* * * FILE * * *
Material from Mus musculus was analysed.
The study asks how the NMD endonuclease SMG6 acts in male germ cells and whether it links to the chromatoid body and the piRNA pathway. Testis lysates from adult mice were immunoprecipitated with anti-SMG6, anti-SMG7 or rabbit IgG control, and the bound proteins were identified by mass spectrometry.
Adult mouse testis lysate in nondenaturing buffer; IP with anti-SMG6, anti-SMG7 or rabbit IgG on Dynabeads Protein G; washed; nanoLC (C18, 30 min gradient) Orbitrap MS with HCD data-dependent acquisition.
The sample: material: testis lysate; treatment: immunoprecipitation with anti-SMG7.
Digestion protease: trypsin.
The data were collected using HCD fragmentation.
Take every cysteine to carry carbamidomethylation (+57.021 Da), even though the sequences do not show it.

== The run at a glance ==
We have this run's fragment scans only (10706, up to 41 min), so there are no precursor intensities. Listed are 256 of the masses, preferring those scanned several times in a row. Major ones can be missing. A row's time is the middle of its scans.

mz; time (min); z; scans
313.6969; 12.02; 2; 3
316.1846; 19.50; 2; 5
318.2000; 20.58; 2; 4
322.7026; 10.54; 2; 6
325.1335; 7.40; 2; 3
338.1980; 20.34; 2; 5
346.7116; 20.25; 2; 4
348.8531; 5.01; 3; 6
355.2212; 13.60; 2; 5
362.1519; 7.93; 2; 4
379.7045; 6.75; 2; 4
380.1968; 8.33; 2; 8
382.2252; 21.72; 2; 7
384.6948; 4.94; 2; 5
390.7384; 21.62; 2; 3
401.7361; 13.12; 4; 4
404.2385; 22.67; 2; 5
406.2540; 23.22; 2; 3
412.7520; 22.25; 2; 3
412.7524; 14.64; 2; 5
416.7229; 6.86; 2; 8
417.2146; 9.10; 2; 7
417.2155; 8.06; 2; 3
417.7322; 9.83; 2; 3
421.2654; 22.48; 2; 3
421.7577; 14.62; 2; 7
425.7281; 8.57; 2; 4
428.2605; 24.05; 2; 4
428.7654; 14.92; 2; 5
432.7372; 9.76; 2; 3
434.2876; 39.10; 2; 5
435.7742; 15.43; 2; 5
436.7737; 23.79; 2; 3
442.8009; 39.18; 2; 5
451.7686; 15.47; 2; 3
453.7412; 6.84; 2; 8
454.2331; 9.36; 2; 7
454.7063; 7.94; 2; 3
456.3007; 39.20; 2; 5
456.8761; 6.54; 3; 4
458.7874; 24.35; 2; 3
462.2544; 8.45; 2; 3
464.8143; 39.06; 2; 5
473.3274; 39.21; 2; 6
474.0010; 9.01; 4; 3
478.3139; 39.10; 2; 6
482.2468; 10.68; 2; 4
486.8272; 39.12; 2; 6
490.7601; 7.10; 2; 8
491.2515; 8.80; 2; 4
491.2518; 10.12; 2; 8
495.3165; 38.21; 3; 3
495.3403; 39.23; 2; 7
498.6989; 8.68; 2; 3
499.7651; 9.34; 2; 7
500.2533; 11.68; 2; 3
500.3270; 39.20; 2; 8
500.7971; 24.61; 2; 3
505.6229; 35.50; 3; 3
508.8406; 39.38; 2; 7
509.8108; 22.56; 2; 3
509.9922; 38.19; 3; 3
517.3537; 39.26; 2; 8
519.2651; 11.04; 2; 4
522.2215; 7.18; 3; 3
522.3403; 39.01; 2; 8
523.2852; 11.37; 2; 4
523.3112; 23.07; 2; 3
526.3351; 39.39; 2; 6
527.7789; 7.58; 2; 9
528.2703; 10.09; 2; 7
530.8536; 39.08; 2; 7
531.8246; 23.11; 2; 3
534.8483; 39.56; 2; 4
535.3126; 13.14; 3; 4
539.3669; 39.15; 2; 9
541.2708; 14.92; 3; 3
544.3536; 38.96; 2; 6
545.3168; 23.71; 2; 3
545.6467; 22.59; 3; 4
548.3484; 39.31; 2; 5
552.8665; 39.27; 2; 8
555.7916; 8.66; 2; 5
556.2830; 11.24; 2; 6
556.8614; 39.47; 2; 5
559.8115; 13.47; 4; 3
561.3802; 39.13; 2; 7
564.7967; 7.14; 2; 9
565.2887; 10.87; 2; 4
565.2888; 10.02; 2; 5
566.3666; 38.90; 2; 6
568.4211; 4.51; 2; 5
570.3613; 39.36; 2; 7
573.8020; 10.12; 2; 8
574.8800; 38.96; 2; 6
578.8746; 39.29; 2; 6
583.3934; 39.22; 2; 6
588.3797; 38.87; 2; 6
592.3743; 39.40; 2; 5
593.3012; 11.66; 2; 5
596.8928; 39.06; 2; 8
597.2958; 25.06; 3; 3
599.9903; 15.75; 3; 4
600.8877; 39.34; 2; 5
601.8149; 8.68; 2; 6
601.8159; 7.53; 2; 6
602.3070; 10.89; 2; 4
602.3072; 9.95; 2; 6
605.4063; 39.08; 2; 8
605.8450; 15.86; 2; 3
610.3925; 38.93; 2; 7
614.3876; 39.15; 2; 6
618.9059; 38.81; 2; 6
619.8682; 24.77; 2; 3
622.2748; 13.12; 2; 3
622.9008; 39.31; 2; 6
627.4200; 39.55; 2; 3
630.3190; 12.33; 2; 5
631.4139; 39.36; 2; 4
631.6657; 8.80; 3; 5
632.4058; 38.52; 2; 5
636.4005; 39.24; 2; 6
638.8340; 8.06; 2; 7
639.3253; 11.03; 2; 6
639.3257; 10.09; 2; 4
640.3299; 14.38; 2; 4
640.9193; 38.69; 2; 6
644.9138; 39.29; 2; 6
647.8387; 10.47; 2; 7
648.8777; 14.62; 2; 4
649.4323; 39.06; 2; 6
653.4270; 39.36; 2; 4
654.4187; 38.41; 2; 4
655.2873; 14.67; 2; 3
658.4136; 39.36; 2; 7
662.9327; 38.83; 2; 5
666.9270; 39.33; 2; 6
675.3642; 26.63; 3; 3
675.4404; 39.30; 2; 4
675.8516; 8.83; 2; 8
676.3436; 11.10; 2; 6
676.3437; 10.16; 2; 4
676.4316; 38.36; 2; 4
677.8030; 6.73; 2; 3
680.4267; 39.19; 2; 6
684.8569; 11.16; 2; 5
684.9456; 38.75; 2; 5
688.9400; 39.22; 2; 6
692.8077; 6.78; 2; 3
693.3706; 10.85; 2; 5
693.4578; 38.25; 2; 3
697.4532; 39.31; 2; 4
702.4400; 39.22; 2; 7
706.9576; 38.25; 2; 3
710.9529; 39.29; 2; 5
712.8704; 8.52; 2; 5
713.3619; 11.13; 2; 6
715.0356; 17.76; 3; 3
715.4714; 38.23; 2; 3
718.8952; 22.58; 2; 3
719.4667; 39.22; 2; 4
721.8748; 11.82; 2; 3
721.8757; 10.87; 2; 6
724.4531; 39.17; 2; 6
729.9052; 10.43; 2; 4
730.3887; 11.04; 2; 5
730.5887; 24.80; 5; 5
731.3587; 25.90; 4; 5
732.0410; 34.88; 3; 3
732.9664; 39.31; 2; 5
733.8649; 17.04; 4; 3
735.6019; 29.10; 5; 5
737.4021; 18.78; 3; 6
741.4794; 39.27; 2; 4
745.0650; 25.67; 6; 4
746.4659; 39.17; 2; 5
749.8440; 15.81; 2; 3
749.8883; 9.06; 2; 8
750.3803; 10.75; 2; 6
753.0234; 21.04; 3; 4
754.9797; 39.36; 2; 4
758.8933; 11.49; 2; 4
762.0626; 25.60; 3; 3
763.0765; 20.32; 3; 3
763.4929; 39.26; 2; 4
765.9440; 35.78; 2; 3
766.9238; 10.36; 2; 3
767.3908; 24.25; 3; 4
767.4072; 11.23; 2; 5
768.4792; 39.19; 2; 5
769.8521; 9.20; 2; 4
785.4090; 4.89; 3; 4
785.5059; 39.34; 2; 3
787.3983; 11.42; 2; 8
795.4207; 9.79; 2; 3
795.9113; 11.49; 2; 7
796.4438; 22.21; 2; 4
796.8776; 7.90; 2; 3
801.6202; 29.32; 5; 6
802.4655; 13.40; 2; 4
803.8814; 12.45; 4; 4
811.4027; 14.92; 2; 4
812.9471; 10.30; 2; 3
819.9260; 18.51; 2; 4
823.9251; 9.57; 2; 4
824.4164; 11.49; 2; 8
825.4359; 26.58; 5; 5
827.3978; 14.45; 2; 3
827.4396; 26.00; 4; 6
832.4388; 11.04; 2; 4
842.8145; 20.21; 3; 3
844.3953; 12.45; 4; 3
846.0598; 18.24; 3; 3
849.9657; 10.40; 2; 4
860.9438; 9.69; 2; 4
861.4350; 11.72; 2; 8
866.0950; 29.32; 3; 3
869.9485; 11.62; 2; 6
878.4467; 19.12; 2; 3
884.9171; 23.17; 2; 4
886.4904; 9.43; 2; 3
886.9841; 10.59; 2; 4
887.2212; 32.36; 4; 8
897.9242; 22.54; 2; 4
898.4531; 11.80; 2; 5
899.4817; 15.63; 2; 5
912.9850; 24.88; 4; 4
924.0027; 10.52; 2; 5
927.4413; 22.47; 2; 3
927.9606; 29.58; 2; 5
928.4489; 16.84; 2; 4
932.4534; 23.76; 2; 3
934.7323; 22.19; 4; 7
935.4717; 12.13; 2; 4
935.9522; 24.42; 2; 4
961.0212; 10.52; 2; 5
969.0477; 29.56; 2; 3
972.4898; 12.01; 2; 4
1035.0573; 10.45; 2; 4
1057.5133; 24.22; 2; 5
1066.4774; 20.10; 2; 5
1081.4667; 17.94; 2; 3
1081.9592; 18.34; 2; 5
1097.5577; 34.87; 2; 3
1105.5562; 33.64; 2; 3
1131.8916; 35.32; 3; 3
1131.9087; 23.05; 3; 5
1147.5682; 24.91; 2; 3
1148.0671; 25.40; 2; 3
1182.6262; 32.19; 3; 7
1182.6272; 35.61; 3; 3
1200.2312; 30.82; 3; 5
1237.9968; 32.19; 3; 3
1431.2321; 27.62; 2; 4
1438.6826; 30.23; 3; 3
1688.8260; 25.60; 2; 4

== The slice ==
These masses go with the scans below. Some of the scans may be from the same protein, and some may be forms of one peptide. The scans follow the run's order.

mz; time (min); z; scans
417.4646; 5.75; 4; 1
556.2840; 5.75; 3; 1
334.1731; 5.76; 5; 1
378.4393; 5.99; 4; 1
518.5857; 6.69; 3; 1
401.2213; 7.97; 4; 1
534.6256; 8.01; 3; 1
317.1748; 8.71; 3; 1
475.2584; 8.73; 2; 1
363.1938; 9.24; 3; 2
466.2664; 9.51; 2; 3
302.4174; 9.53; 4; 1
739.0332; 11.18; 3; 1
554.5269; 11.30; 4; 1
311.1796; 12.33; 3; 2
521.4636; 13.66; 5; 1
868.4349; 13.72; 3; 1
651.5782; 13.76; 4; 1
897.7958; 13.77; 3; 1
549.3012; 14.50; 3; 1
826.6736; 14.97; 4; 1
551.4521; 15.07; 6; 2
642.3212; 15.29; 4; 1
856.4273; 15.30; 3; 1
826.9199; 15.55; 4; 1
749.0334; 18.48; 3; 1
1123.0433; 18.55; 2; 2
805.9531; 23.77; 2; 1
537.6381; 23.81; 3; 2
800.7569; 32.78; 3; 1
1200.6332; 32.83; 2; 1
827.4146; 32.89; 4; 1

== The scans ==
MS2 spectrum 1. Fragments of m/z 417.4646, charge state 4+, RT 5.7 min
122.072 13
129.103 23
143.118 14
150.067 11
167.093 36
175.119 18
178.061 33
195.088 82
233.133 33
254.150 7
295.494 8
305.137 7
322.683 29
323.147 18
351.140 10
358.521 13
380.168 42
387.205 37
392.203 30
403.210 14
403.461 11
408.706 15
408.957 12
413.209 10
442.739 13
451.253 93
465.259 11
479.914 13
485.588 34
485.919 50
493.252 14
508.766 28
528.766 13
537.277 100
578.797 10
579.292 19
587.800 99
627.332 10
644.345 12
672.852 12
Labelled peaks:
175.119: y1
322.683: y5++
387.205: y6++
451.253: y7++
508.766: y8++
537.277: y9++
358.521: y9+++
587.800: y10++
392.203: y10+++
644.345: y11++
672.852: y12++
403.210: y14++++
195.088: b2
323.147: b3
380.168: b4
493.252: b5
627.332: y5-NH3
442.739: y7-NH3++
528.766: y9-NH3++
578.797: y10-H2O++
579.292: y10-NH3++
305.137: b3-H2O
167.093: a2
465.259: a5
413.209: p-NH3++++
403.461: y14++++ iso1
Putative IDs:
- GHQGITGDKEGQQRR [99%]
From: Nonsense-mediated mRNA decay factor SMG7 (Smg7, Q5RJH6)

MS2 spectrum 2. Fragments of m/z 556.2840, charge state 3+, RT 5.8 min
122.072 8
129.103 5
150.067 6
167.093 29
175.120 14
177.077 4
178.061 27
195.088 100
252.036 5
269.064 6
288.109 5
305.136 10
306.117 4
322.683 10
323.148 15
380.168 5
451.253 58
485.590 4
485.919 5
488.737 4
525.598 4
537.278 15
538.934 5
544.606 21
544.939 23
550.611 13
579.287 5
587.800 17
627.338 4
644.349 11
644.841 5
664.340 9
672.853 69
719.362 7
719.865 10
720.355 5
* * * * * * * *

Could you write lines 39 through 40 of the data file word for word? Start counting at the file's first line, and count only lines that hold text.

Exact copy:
428.7654; 14.92; 2; 5
432.7372; 9.76; 2; 3